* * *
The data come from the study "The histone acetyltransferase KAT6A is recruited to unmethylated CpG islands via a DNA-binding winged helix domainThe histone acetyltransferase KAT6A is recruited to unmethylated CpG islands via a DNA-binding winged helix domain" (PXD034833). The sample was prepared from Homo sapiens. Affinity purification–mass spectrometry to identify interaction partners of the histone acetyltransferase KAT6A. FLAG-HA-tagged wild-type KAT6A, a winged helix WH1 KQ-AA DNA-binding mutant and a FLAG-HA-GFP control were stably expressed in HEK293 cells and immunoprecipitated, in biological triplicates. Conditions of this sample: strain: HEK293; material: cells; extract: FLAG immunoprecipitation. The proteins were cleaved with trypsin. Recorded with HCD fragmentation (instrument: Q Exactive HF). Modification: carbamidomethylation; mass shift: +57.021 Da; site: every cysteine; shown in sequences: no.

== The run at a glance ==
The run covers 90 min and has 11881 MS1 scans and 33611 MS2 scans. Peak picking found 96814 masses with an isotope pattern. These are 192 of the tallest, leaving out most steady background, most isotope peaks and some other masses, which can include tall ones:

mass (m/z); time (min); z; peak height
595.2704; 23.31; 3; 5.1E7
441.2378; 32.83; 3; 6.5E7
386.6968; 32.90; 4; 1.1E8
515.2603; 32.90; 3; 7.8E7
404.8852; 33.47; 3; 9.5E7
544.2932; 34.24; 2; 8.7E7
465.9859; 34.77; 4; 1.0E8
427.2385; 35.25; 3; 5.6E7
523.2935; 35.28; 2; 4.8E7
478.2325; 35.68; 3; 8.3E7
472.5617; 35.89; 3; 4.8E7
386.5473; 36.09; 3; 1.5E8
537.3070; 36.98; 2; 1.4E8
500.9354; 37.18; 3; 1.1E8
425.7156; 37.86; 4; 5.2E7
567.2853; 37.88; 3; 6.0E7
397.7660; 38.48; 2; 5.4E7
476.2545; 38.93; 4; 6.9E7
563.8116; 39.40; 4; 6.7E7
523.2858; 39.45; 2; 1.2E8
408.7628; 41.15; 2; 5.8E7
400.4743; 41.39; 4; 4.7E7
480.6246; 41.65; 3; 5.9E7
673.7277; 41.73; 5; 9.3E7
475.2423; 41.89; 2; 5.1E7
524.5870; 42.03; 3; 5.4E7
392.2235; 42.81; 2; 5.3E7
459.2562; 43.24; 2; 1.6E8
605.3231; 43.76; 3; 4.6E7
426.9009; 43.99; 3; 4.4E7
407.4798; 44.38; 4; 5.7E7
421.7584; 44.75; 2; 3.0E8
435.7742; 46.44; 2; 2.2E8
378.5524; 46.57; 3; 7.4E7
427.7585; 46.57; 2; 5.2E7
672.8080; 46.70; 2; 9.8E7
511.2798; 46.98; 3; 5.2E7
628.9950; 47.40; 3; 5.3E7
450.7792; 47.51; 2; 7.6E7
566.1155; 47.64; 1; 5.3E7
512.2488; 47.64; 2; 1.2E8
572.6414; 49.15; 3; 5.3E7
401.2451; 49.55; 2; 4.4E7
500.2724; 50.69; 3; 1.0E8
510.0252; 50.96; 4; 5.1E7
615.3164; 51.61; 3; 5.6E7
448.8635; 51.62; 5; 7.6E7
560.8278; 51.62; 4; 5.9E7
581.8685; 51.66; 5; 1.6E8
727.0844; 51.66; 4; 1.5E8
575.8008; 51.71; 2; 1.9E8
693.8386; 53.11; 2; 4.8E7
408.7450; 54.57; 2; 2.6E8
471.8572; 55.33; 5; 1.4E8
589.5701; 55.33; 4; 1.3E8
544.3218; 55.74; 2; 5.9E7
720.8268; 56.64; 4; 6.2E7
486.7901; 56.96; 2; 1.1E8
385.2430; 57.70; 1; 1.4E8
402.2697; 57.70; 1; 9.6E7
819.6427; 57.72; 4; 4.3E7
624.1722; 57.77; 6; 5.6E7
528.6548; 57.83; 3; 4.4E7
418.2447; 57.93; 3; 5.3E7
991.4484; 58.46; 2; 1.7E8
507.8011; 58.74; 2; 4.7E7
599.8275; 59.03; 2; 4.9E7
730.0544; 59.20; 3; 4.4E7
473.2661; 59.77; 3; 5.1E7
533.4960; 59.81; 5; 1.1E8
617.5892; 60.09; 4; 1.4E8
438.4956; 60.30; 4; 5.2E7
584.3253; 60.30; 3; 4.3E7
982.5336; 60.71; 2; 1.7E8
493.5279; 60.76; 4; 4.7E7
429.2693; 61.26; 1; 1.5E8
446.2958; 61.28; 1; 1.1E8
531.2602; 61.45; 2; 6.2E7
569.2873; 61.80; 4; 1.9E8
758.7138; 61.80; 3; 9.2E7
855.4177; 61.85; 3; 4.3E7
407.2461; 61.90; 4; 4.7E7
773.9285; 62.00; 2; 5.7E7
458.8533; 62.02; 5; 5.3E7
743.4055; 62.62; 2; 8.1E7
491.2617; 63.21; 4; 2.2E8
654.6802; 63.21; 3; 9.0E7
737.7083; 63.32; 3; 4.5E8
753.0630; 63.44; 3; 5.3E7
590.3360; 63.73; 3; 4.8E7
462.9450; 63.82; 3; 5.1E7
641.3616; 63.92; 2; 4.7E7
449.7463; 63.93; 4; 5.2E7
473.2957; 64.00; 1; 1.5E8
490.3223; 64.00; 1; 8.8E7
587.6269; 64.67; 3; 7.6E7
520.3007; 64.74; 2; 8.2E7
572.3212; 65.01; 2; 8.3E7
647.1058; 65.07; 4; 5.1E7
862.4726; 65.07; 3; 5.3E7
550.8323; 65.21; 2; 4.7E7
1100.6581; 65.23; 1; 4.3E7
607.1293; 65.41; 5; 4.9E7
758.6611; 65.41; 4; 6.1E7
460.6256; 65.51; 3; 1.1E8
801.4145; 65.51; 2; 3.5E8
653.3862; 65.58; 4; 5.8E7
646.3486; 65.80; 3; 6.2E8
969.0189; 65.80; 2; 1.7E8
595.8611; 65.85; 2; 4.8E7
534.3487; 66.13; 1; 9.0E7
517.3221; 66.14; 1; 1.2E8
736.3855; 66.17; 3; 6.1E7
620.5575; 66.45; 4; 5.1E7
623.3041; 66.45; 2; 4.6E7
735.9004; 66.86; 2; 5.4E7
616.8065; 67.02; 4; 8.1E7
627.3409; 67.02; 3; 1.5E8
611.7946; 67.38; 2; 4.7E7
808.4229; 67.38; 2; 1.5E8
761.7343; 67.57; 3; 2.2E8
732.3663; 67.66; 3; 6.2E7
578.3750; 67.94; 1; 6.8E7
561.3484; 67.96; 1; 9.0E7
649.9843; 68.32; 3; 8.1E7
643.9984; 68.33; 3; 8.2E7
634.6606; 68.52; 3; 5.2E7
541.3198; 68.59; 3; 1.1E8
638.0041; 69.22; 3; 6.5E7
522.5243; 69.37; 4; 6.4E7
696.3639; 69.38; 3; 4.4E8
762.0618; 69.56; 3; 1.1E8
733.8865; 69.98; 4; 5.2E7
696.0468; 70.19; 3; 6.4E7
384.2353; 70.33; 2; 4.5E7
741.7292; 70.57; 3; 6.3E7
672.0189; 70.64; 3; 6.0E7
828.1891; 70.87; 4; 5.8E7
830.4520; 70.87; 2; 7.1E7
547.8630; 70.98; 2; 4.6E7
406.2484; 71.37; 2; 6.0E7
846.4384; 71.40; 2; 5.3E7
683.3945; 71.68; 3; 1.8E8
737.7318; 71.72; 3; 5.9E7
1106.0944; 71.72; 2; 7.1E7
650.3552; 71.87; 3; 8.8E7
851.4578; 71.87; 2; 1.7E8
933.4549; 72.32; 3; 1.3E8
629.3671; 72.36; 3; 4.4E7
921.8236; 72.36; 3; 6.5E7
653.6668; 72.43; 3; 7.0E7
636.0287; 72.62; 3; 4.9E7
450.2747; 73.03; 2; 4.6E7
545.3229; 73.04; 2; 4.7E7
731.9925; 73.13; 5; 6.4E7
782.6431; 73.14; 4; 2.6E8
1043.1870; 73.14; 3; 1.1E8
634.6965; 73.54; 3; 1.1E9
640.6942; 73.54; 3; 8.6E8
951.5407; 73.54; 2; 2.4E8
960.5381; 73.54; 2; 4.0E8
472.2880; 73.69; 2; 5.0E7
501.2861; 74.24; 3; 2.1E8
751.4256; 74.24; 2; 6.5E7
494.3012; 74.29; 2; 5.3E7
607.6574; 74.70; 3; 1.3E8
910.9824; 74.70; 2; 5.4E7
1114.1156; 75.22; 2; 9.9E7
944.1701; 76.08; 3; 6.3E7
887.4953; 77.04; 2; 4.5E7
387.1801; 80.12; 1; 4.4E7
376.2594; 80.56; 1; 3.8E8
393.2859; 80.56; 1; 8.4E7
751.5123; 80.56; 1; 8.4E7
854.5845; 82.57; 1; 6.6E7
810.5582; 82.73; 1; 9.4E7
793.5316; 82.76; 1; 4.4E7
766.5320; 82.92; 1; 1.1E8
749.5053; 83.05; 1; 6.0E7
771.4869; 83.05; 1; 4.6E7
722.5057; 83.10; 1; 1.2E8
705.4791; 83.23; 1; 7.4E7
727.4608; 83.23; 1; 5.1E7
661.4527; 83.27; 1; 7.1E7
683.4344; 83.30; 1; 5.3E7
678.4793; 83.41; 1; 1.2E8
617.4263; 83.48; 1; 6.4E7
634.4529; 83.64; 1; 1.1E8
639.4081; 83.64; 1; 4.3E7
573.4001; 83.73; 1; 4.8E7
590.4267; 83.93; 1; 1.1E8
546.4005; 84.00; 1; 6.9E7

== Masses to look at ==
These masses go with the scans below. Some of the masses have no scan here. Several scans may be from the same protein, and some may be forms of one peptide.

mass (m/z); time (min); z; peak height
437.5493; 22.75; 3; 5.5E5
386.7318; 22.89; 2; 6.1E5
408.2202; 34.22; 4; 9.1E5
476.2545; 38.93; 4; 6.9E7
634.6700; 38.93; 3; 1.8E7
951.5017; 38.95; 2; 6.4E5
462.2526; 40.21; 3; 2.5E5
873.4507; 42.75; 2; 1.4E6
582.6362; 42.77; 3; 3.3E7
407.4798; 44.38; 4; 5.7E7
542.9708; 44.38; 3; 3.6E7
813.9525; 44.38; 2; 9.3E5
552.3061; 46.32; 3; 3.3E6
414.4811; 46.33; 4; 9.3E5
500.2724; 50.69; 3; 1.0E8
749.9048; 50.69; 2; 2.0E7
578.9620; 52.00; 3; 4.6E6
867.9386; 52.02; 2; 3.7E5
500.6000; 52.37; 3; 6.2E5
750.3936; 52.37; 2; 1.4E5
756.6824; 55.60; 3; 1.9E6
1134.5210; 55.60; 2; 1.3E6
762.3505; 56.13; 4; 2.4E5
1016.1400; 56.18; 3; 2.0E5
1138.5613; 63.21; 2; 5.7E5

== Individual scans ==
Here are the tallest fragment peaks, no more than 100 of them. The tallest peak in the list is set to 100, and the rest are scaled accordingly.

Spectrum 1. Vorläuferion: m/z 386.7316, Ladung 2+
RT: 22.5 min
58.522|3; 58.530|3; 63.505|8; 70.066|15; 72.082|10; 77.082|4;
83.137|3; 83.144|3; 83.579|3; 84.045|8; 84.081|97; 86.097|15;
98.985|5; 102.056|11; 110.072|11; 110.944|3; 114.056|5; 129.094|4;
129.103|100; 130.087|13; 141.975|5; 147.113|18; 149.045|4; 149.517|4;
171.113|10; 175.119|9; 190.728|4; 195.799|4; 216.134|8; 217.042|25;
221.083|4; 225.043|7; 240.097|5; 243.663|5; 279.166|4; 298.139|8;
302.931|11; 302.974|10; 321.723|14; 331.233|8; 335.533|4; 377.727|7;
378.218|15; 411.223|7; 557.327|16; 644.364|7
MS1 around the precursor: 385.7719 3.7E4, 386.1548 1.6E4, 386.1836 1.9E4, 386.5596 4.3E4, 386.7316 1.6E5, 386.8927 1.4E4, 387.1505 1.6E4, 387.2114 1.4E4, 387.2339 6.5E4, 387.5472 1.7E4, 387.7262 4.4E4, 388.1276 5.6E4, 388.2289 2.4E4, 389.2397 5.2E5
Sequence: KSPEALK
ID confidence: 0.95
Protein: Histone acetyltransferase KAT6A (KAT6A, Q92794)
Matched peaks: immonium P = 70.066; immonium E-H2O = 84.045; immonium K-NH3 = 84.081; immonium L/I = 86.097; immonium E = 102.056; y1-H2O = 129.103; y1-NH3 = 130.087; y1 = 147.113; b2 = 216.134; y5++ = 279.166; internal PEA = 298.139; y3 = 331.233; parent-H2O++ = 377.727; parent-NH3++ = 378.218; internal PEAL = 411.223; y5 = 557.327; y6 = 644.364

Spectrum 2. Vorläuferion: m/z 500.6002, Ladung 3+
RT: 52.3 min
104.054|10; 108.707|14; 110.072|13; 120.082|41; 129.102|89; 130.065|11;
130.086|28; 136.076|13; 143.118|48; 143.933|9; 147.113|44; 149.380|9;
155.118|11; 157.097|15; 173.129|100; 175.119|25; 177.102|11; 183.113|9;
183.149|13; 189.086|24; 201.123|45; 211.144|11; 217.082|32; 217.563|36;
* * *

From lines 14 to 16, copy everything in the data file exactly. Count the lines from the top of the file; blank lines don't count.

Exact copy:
478.2325; 35.68; 3; 8.3E7
472.5617; 35.89; 3; 4.8E7
386.5473; 36.09; 3; 1.5E8